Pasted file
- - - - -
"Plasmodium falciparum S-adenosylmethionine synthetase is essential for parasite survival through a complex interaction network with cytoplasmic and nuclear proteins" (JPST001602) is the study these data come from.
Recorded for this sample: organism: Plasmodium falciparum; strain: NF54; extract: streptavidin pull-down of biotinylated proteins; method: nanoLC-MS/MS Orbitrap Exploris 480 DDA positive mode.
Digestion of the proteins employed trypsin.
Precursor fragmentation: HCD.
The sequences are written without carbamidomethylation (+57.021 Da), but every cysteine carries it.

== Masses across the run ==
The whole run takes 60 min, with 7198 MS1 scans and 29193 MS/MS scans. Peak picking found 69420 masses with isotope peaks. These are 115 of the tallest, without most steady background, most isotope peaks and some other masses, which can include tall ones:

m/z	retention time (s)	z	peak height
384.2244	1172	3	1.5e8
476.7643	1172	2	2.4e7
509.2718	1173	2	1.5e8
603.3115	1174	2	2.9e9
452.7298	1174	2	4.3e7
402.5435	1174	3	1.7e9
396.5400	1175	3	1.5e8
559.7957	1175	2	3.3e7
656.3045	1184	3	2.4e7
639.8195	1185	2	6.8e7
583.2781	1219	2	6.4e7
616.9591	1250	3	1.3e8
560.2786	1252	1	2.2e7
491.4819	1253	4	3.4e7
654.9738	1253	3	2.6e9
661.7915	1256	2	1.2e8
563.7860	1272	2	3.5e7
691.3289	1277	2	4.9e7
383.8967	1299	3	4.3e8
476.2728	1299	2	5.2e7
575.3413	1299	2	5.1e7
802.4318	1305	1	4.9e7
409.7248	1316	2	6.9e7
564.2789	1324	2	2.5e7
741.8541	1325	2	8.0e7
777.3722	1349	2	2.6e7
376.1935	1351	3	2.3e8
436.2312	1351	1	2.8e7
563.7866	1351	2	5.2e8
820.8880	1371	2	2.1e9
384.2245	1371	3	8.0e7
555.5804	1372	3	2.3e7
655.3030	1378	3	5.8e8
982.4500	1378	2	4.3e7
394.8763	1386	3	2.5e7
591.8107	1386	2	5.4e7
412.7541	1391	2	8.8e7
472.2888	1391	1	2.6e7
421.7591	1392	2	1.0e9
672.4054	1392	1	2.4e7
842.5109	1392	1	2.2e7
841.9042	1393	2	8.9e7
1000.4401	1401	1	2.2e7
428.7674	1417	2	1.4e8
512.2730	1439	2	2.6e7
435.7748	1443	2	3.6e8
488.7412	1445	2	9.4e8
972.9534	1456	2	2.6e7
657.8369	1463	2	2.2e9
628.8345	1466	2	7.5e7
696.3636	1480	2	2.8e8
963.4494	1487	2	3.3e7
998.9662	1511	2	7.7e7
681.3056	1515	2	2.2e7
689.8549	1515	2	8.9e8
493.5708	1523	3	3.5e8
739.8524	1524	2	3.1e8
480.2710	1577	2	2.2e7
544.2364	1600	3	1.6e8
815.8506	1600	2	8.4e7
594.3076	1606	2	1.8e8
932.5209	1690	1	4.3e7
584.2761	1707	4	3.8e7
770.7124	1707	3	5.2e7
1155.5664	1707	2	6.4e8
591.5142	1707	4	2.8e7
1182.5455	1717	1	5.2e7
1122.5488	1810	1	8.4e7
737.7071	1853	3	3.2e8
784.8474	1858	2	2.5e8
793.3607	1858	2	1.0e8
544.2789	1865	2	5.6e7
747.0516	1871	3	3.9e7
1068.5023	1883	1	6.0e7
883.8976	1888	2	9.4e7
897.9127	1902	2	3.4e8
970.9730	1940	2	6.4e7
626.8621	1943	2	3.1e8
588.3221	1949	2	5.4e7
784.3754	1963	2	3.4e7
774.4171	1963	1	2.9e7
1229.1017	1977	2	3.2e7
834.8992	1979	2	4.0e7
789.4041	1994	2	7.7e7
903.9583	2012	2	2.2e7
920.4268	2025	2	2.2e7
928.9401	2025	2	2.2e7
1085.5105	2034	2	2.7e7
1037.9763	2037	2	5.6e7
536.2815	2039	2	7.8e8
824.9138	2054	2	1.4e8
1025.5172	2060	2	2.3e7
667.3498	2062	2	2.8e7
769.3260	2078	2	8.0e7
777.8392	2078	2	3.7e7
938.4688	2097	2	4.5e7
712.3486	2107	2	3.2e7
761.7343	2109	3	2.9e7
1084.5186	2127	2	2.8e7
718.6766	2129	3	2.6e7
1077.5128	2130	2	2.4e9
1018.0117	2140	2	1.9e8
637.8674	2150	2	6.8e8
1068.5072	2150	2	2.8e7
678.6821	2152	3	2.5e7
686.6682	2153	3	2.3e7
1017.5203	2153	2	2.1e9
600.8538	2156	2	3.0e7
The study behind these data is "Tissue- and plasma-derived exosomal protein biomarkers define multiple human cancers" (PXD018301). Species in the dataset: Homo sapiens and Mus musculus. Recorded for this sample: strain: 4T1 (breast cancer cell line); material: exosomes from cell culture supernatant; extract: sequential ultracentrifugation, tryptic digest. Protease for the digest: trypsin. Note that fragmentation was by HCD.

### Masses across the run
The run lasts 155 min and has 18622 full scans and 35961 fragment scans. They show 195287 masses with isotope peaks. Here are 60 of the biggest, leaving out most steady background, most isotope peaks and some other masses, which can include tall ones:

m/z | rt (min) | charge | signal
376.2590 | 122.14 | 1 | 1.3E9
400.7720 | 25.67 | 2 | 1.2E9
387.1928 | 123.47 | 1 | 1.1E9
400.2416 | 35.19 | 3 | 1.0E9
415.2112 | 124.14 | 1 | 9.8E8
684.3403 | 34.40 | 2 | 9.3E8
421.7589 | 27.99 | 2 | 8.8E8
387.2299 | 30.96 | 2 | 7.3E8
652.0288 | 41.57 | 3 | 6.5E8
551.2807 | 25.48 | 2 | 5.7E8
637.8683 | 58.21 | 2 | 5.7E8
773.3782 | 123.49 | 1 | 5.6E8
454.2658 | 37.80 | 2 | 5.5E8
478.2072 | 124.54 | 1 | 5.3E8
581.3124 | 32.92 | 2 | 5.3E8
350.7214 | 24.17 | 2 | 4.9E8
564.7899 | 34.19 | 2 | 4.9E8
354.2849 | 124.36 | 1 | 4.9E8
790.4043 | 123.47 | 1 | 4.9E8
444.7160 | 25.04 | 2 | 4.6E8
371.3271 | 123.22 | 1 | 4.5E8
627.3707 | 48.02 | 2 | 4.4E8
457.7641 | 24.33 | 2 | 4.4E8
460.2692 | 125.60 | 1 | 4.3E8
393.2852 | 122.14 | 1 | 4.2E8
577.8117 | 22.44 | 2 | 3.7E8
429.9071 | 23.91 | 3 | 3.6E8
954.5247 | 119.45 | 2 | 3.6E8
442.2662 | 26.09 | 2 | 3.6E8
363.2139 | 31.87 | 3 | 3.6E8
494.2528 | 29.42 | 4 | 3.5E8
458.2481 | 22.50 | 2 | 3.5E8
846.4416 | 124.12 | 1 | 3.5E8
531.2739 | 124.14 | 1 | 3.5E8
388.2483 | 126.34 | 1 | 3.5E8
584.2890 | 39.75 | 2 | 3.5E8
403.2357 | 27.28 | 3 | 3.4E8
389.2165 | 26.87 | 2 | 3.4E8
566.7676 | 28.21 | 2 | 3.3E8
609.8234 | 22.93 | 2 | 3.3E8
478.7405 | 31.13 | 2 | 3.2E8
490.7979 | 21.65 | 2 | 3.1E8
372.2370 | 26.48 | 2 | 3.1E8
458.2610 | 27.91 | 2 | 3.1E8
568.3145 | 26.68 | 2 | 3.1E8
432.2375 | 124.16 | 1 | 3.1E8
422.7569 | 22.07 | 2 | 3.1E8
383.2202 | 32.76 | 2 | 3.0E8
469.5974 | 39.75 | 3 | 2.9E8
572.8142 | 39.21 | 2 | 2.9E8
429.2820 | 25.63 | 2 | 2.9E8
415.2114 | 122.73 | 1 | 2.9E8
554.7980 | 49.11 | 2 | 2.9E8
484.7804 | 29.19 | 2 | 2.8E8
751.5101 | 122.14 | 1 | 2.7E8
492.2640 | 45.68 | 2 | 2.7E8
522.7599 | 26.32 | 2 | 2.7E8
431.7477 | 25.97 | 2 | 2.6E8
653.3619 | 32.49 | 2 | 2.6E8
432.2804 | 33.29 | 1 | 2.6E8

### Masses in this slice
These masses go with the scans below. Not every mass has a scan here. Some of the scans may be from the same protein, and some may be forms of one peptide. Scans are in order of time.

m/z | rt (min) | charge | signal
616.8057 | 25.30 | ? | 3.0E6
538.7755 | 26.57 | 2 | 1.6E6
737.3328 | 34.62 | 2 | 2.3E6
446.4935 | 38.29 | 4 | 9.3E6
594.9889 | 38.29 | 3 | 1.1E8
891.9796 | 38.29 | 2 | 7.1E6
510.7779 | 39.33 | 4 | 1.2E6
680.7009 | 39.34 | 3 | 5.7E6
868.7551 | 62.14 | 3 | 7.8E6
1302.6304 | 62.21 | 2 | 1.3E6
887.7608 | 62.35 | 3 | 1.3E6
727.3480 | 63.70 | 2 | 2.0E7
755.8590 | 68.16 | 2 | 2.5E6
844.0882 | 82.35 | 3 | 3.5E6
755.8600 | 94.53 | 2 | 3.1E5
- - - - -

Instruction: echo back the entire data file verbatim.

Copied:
"Plasmodium falciparum S-adenosylmethionine synthetase is essential for parasite survival through a complex interaction network with cytoplasmic and nuclear proteins" (JPST001602) is the study these data come from.
Recorded for this sample: organism: Plasmodium falciparum; strain: NF54; extract: streptavidin pull-down of biotinylated proteins; method: nanoLC-MS/MS Orbitrap Exploris 480 DDA positive mode.
Digestion of the proteins employed trypsin.
Precursor fragmentation: HCD.
The sequences are written without carbamidomethylation (+57.021 Da), but every cysteine carries it.

== Masses across the run ==
The whole run takes 60 min, with 7198 MS1 scans and 29193 MS/MS scans. Peak picking found 69420 masses with isotope peaks. These are 115 of the tallest, without most steady background, most isotope peaks and some other masses, which can include tall ones:

m/z	retention time (s)	z	peak height
384.2244	1172	3	1.5e8
476.7643	1172	2	2.4e7
509.2718	1173	2	1.5e8
603.3115	1174	2	2.9e9
452.7298	1174	2	4.3e7
402.5435	1174	3	1.7e9
396.5400	1175	3	1.5e8
559.7957	1175	2	3.3e7
656.3045	1184	3	2.4e7
639.8195	1185	2	6.8e7
583.2781	1219	2	6.4e7
616.9591	1250	3	1.3e8
560.2786	1252	1	2.2e7
491.4819	1253	4	3.4e7
654.9738	1253	3	2.6e9
661.7915	1256	2	1.2e8
563.7860	1272	2	3.5e7
691.3289	1277	2	4.9e7
383.8967	1299	3	4.3e8
476.2728	1299	2	5.2e7
575.3413	1299	2	5.1e7
802.4318	1305	1	4.9e7
409.7248	1316	2	6.9e7
564.2789	1324	2	2.5e7
741.8541	1325	2	8.0e7
777.3722	1349	2	2.6e7
376.1935	1351	3	2.3e8
436.2312	1351	1	2.8e7
563.7866	1351	2	5.2e8
820.8880	1371	2	2.1e9
384.2245	1371	3	8.0e7
555.5804	1372	3	2.3e7
655.3030	1378	3	5.8e8
982.4500	1378	2	4.3e7
394.8763	1386	3	2.5e7
591.8107	1386	2	5.4e7
412.7541	1391	2	8.8e7
472.2888	1391	1	2.6e7
421.7591	1392	2	1.0e9
672.4054	1392	1	2.4e7
842.5109	1392	1	2.2e7
841.9042	1393	2	8.9e7
1000.4401	1401	1	2.2e7
428.7674	1417	2	1.4e8
512.2730	1439	2	2.6e7
435.7748	1443	2	3.6e8
488.7412	1445	2	9.4e8
972.9534	1456	2	2.6e7
657.8369	1463	2	2.2e9
628.8345	1466	2	7.5e7
696.3636	1480	2	2.8e8
963.4494	1487	2	3.3e7
998.9662	1511	2	7.7e7
681.3056	1515	2	2.2e7
689.8549	1515	2	8.9e8
493.5708	1523	3	3.5e8
739.8524	1524	2	3.1e8
480.2710	1577	2	2.2e7
544.2364	1600	3	1.6e8
815.8506	1600	2	8.4e7
594.3076	1606	2	1.8e8
932.5209	1690	1	4.3e7
584.2761	1707	4	3.8e7
770.7124	1707	3	5.2e7
1155.5664	1707	2	6.4e8
591.5142	1707	4	2.8e7
1182.5455	1717	1	5.2e7
1122.5488	1810	1	8.4e7
737.7071	1853	3	3.2e8
784.8474	1858	2	2.5e8
793.3607	1858	2	1.0e8
544.2789	1865	2	5.6e7
747.0516	1871	3	3.9e7
1068.5023	1883	1	6.0e7
883.8976	1888	2	9.4e7
897.9127	1902	2	3.4e8
970.9730	1940	2	6.4e7
626.8621	1943	2	3.1e8
588.3221	1949	2	5.4e7
784.3754	1963	2	3.4e7
774.4171	1963	1	2.9e7
1229.1017	1977	2	3.2e7
834.8992	1979	2	4.0e7
789.4041	1994	2	7.7e7
903.9583	2012	2	2.2e7
920.4268	2025	2	2.2e7
928.9401	2025	2	2.2e7
1085.5105	2034	2	2.7e7
1037.9763	2037	2	5.6e7
536.2815	2039	2	7.8e8
824.9138	2054	2	1.4e8
1025.5172	2060	2	2.3e7
667.3498	2062	2	2.8e7
769.3260	2078	2	8.0e7
777.8392	2078	2	3.7e7
938.4688	2097	2	4.5e7
712.3486	2107	2	3.2e7
761.7343	2109	3	2.9e7
1084.5186	2127	2	2.8e7
718.6766	2129	3	2.6e7
1077.5128	2130	2	2.4e9
1018.0117	2140	2	1.9e8
637.8674	2150	2	6.8e8
1068.5072	2150	2	2.8e7
678.6821	2152	3	2.5e7
686.6682	2153	3	2.3e7
1017.5203	2153	2	2.1e9
600.8538	2156	2	3.0e7
The study behind these data is "Tissue- and plasma-derived exosomal protein biomarkers define multiple human cancers" (PXD018301). Species in the dataset: Homo sapiens and Mus musculus. Recorded for this sample: strain: 4T1 (breast cancer cell line); material: exosomes from cell culture supernatant; extract: sequential ultracentrifugation, tryptic digest. Protease for the digest: trypsin. Note that fragmentation was by HCD.

### Masses across the run
The run lasts 155 min and has 18622 full scans and 35961 fragment scans. They show 195287 masses with isotope peaks. Here are 60 of the biggest, leaving out most steady background, most isotope peaks and some other masses, which can include tall ones:

m/z | rt (min) | charge | signal
376.2590 | 122.14 | 1 | 1.3E9
400.7720 | 25.67 | 2 | 1.2E9
387.1928 | 123.47 | 1 | 1.1E9
400.2416 | 35.19 | 3 | 1.0E9
415.2112 | 124.14 | 1 | 9.8E8
684.3403 | 34.40 | 2 | 9.3E8
421.7589 | 27.99 | 2 | 8.8E8
387.2299 | 30.96 | 2 | 7.3E8
652.0288 | 41.57 | 3 | 6.5E8
551.2807 | 25.48 | 2 | 5.7E8
637.8683 | 58.21 | 2 | 5.7E8
773.3782 | 123.49 | 1 | 5.6E8
454.2658 | 37.80 | 2 | 5.5E8
478.2072 | 124.54 | 1 | 5.3E8
581.3124 | 32.92 | 2 | 5.3E8
350.7214 | 24.17 | 2 | 4.9E8
564.7899 | 34.19 | 2 | 4.9E8
354.2849 | 124.36 | 1 | 4.9E8
790.4043 | 123.47 | 1 | 4.9E8
444.7160 | 25.04 | 2 | 4.6E8
371.3271 | 123.22 | 1 | 4.5E8
627.3707 | 48.02 | 2 | 4.4E8
457.7641 | 24.33 | 2 | 4.4E8
460.2692 | 125.60 | 1 | 4.3E8
393.2852 | 122.14 | 1 | 4.2E8
577.8117 | 22.44 | 2 | 3.7E8
429.9071 | 23.91 | 3 | 3.6E8
954.5247 | 119.45 | 2 | 3.6E8
442.2662 | 26.09 | 2 | 3.6E8
363.2139 | 31.87 | 3 | 3.6E8
494.2528 | 29.42 | 4 | 3.5E8
458.2481 | 22.50 | 2 | 3.5E8
846.4416 | 124.12 | 1 | 3.5E8
531.2739 | 124.14 | 1 | 3.5E8
388.2483 | 126.34 | 1 | 3.5E8
584.2890 | 39.75 | 2 | 3.5E8
403.2357 | 27.28 | 3 | 3.4E8
389.2165 | 26.87 | 2 | 3.4E8
566.7676 | 28.21 | 2 | 3.3E8
609.8234 | 22.93 | 2 | 3.3E8
478.7405 | 31.13 | 2 | 3.2E8
490.7979 | 21.65 | 2 | 3.1E8
372.2370 | 26.48 | 2 | 3.1E8
458.2610 | 27.91 | 2 | 3.1E8
568.3145 | 26.68 | 2 | 3.1E8
432.2375 | 124.16 | 1 | 3.1E8
422.7569 | 22.07 | 2 | 3.1E8
383.2202 | 32.76 | 2 | 3.0E8
469.5974 | 39.75 | 3 | 2.9E8
572.8142 | 39.21 | 2 | 2.9E8
429.2820 | 25.63 | 2 | 2.9E8
415.2114 | 122.73 | 1 | 2.9E8
554.7980 | 49.11 | 2 | 2.9E8
484.7804 | 29.19 | 2 | 2.8E8
751.5101 | 122.14 | 1 | 2.7E8
492.2640 | 45.68 | 2 | 2.7E8
522.7599 | 26.32 | 2 | 2.7E8
431.7477 | 25.97 | 2 | 2.6E8
653.3619 | 32.49 | 2 | 2.6E8
432.2804 | 33.29 | 1 | 2.6E8

### Masses in this slice
These masses go with the scans below. Not every mass has a scan here. Some of the scans may be from the same protein, and some may be forms of one peptide. Scans are in order of time.

m/z | rt (min) | charge | signal
616.8057 | 25.30 | ? | 3.0E6
538.7755 | 26.57 | 2 | 1.6E6
737.3328 | 34.62 | 2 | 2.3E6
446.4935 | 38.29 | 4 | 9.3E6
594.9889 | 38.29 | 3 | 1.1E8
891.9796 | 38.29 | 2 | 7.1E6
510.7779 | 39.33 | 4 | 1.2E6
680.7009 | 39.34 | 3 | 5.7E6
868.7551 | 62.14 | 3 | 7.8E6
1302.6304 | 62.21 | 2 | 1.3E6
887.7608 | 62.35 | 3 | 1.3E6
727.3480 | 63.70 | 2 | 2.0E7
755.8590 | 68.16 | 2 | 2.5E6
844.0882 | 82.35 | 3 | 3.5E6
755.8600 | 94.53 | 2 | 3.1E5